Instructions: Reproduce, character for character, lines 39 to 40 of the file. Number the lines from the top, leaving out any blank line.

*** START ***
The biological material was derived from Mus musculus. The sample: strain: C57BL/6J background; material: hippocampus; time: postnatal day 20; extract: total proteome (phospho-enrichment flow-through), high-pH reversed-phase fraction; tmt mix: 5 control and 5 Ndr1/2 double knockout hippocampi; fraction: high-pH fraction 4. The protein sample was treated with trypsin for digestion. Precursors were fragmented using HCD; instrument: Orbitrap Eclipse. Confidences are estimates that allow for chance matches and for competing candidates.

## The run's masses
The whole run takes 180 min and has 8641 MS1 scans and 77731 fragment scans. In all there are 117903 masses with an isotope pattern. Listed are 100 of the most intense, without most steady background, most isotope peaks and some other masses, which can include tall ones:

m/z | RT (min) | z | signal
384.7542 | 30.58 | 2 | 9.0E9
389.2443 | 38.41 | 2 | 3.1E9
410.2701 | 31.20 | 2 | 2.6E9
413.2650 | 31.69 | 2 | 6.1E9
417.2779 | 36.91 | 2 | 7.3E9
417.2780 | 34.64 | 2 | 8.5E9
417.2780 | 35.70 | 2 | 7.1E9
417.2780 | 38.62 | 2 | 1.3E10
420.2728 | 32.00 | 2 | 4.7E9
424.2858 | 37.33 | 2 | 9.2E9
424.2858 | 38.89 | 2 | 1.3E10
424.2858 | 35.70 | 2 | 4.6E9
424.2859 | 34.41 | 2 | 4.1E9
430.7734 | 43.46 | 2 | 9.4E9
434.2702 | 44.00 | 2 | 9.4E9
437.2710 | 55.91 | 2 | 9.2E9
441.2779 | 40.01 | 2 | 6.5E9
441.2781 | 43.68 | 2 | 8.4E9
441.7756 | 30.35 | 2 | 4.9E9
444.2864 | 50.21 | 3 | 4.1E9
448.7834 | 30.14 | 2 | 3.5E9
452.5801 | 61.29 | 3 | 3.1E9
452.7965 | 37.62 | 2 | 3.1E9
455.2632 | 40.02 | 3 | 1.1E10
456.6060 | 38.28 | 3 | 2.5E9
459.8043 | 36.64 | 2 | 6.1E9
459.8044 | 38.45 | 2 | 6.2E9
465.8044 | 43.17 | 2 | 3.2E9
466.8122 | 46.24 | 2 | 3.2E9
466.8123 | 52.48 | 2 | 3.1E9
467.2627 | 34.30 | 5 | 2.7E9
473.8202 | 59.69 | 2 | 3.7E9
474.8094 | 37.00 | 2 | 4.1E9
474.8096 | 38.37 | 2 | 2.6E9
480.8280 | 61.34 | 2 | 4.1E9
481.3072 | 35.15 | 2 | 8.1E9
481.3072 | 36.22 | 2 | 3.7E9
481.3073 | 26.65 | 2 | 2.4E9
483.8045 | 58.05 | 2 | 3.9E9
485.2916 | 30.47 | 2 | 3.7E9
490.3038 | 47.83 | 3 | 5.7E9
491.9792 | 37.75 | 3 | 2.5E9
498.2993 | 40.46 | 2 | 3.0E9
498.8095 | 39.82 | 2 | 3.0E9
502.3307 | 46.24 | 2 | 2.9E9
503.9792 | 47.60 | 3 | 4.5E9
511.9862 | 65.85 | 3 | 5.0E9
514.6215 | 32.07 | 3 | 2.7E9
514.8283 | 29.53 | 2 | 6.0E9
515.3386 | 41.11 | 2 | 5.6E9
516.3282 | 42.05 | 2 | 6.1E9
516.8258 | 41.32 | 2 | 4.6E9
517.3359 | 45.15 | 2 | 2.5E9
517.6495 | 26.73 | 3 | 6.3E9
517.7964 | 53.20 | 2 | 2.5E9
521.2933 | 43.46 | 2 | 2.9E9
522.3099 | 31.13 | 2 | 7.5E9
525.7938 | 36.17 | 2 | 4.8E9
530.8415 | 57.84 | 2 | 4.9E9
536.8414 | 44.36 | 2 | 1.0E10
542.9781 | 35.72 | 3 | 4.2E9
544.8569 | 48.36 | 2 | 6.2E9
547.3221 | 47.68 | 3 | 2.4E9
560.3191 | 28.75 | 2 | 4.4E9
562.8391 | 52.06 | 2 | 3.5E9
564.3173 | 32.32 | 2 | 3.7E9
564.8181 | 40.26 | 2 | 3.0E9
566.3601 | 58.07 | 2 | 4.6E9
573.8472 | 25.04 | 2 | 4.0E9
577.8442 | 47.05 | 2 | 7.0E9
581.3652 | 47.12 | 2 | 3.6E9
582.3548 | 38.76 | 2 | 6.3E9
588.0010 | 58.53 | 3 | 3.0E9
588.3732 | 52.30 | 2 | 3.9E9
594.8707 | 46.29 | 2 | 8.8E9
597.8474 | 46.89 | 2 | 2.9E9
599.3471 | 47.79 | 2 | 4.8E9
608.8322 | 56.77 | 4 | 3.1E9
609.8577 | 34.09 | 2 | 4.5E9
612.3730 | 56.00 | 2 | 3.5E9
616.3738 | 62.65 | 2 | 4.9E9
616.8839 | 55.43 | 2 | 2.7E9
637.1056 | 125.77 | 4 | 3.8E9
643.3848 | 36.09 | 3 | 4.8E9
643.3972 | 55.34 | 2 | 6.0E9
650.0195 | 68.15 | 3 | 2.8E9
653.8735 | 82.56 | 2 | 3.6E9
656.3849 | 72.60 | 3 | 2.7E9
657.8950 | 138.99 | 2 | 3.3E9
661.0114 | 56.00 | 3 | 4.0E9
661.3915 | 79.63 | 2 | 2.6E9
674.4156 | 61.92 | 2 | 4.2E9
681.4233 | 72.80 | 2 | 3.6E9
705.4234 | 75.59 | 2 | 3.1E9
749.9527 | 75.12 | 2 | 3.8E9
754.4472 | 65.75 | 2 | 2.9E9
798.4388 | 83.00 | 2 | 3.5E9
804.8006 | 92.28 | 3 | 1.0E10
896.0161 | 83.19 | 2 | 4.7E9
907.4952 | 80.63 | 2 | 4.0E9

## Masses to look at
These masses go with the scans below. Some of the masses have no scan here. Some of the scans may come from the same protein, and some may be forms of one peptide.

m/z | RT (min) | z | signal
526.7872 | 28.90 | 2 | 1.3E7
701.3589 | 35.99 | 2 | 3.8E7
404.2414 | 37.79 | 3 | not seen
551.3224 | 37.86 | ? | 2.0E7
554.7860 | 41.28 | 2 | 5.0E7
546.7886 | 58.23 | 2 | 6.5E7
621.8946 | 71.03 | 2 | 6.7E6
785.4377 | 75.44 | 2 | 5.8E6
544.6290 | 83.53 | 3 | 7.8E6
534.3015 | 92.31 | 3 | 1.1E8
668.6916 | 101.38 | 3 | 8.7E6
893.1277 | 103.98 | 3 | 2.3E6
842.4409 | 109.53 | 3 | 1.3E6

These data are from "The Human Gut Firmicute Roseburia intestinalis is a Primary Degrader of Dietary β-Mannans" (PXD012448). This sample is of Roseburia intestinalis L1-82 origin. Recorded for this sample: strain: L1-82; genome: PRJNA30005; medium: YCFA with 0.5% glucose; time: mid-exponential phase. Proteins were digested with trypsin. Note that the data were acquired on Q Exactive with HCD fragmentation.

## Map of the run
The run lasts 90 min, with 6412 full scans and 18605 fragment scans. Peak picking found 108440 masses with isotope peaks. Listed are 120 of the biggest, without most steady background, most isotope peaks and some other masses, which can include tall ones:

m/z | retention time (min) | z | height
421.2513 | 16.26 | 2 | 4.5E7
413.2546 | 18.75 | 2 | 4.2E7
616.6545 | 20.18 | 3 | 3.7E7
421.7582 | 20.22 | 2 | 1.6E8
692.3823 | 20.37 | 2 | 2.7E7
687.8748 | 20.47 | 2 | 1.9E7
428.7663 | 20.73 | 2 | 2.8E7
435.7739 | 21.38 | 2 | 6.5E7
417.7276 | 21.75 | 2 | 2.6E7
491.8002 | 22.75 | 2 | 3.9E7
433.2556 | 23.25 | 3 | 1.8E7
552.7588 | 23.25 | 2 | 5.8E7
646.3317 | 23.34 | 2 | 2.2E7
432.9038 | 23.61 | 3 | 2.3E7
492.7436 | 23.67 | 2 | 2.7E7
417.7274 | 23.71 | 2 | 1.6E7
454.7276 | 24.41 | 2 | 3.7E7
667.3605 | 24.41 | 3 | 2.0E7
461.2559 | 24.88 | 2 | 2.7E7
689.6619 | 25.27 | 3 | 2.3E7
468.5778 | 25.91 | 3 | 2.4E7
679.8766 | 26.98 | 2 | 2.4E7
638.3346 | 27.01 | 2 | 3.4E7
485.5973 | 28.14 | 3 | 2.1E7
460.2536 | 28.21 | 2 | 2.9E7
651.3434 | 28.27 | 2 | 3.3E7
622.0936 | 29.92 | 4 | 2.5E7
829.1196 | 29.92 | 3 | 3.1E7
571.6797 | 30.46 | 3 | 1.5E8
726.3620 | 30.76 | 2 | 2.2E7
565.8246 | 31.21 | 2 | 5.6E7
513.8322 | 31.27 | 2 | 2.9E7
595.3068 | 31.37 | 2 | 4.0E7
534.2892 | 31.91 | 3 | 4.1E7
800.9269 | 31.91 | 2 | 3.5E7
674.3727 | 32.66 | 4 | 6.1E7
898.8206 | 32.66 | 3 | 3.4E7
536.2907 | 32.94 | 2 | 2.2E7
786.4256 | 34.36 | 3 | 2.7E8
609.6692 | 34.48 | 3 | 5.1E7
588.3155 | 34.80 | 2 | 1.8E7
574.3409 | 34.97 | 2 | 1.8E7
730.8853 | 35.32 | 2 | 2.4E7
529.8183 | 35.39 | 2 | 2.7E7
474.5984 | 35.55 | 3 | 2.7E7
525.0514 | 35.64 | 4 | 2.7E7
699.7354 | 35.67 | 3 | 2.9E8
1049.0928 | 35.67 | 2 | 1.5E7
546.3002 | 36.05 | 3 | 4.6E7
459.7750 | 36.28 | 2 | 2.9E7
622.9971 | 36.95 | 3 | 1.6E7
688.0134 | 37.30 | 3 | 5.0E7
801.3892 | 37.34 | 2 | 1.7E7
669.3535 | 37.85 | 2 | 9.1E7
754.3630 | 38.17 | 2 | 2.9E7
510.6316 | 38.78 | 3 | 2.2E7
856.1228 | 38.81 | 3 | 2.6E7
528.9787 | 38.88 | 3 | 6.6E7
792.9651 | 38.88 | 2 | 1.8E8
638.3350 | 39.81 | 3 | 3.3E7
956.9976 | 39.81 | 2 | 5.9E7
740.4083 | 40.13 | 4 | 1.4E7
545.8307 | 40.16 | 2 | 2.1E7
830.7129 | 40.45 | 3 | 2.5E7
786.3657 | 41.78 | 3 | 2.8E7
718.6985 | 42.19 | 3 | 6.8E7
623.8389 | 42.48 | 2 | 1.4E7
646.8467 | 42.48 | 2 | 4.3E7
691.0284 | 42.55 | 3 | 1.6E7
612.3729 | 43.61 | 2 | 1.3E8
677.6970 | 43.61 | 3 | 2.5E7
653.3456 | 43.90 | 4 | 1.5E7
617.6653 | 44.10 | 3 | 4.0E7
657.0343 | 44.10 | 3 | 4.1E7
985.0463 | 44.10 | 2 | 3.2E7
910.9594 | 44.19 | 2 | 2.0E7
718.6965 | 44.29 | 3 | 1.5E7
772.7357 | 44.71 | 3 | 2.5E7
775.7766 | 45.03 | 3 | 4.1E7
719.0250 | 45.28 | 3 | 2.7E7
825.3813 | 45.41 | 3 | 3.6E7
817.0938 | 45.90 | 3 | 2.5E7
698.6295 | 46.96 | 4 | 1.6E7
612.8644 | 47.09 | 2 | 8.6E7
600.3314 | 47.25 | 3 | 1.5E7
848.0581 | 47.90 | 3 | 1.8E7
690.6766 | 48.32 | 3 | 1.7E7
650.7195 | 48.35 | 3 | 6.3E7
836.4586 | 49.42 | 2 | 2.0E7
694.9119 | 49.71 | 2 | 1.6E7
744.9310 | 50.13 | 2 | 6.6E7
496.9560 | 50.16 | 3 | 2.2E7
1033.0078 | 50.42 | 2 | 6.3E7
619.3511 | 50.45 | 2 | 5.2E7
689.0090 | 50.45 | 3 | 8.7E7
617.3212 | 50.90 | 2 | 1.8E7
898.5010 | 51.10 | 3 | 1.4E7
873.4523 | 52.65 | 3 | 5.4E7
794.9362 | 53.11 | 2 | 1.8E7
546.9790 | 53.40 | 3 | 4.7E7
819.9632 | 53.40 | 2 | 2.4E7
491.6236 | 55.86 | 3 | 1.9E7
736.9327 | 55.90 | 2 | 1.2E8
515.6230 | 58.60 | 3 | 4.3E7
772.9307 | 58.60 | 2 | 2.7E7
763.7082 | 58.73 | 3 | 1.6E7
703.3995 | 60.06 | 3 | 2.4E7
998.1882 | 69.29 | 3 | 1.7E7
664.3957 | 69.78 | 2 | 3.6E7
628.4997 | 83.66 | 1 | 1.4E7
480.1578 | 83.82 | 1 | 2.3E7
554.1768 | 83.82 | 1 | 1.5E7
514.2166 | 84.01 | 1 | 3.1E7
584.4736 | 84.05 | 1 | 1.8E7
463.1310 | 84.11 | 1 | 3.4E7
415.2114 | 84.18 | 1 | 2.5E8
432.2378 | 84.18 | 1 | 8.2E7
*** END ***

480.8280 | 61.34 | 2 | 4.1E9
481.3072 | 35.15 | 2 | 8.1E9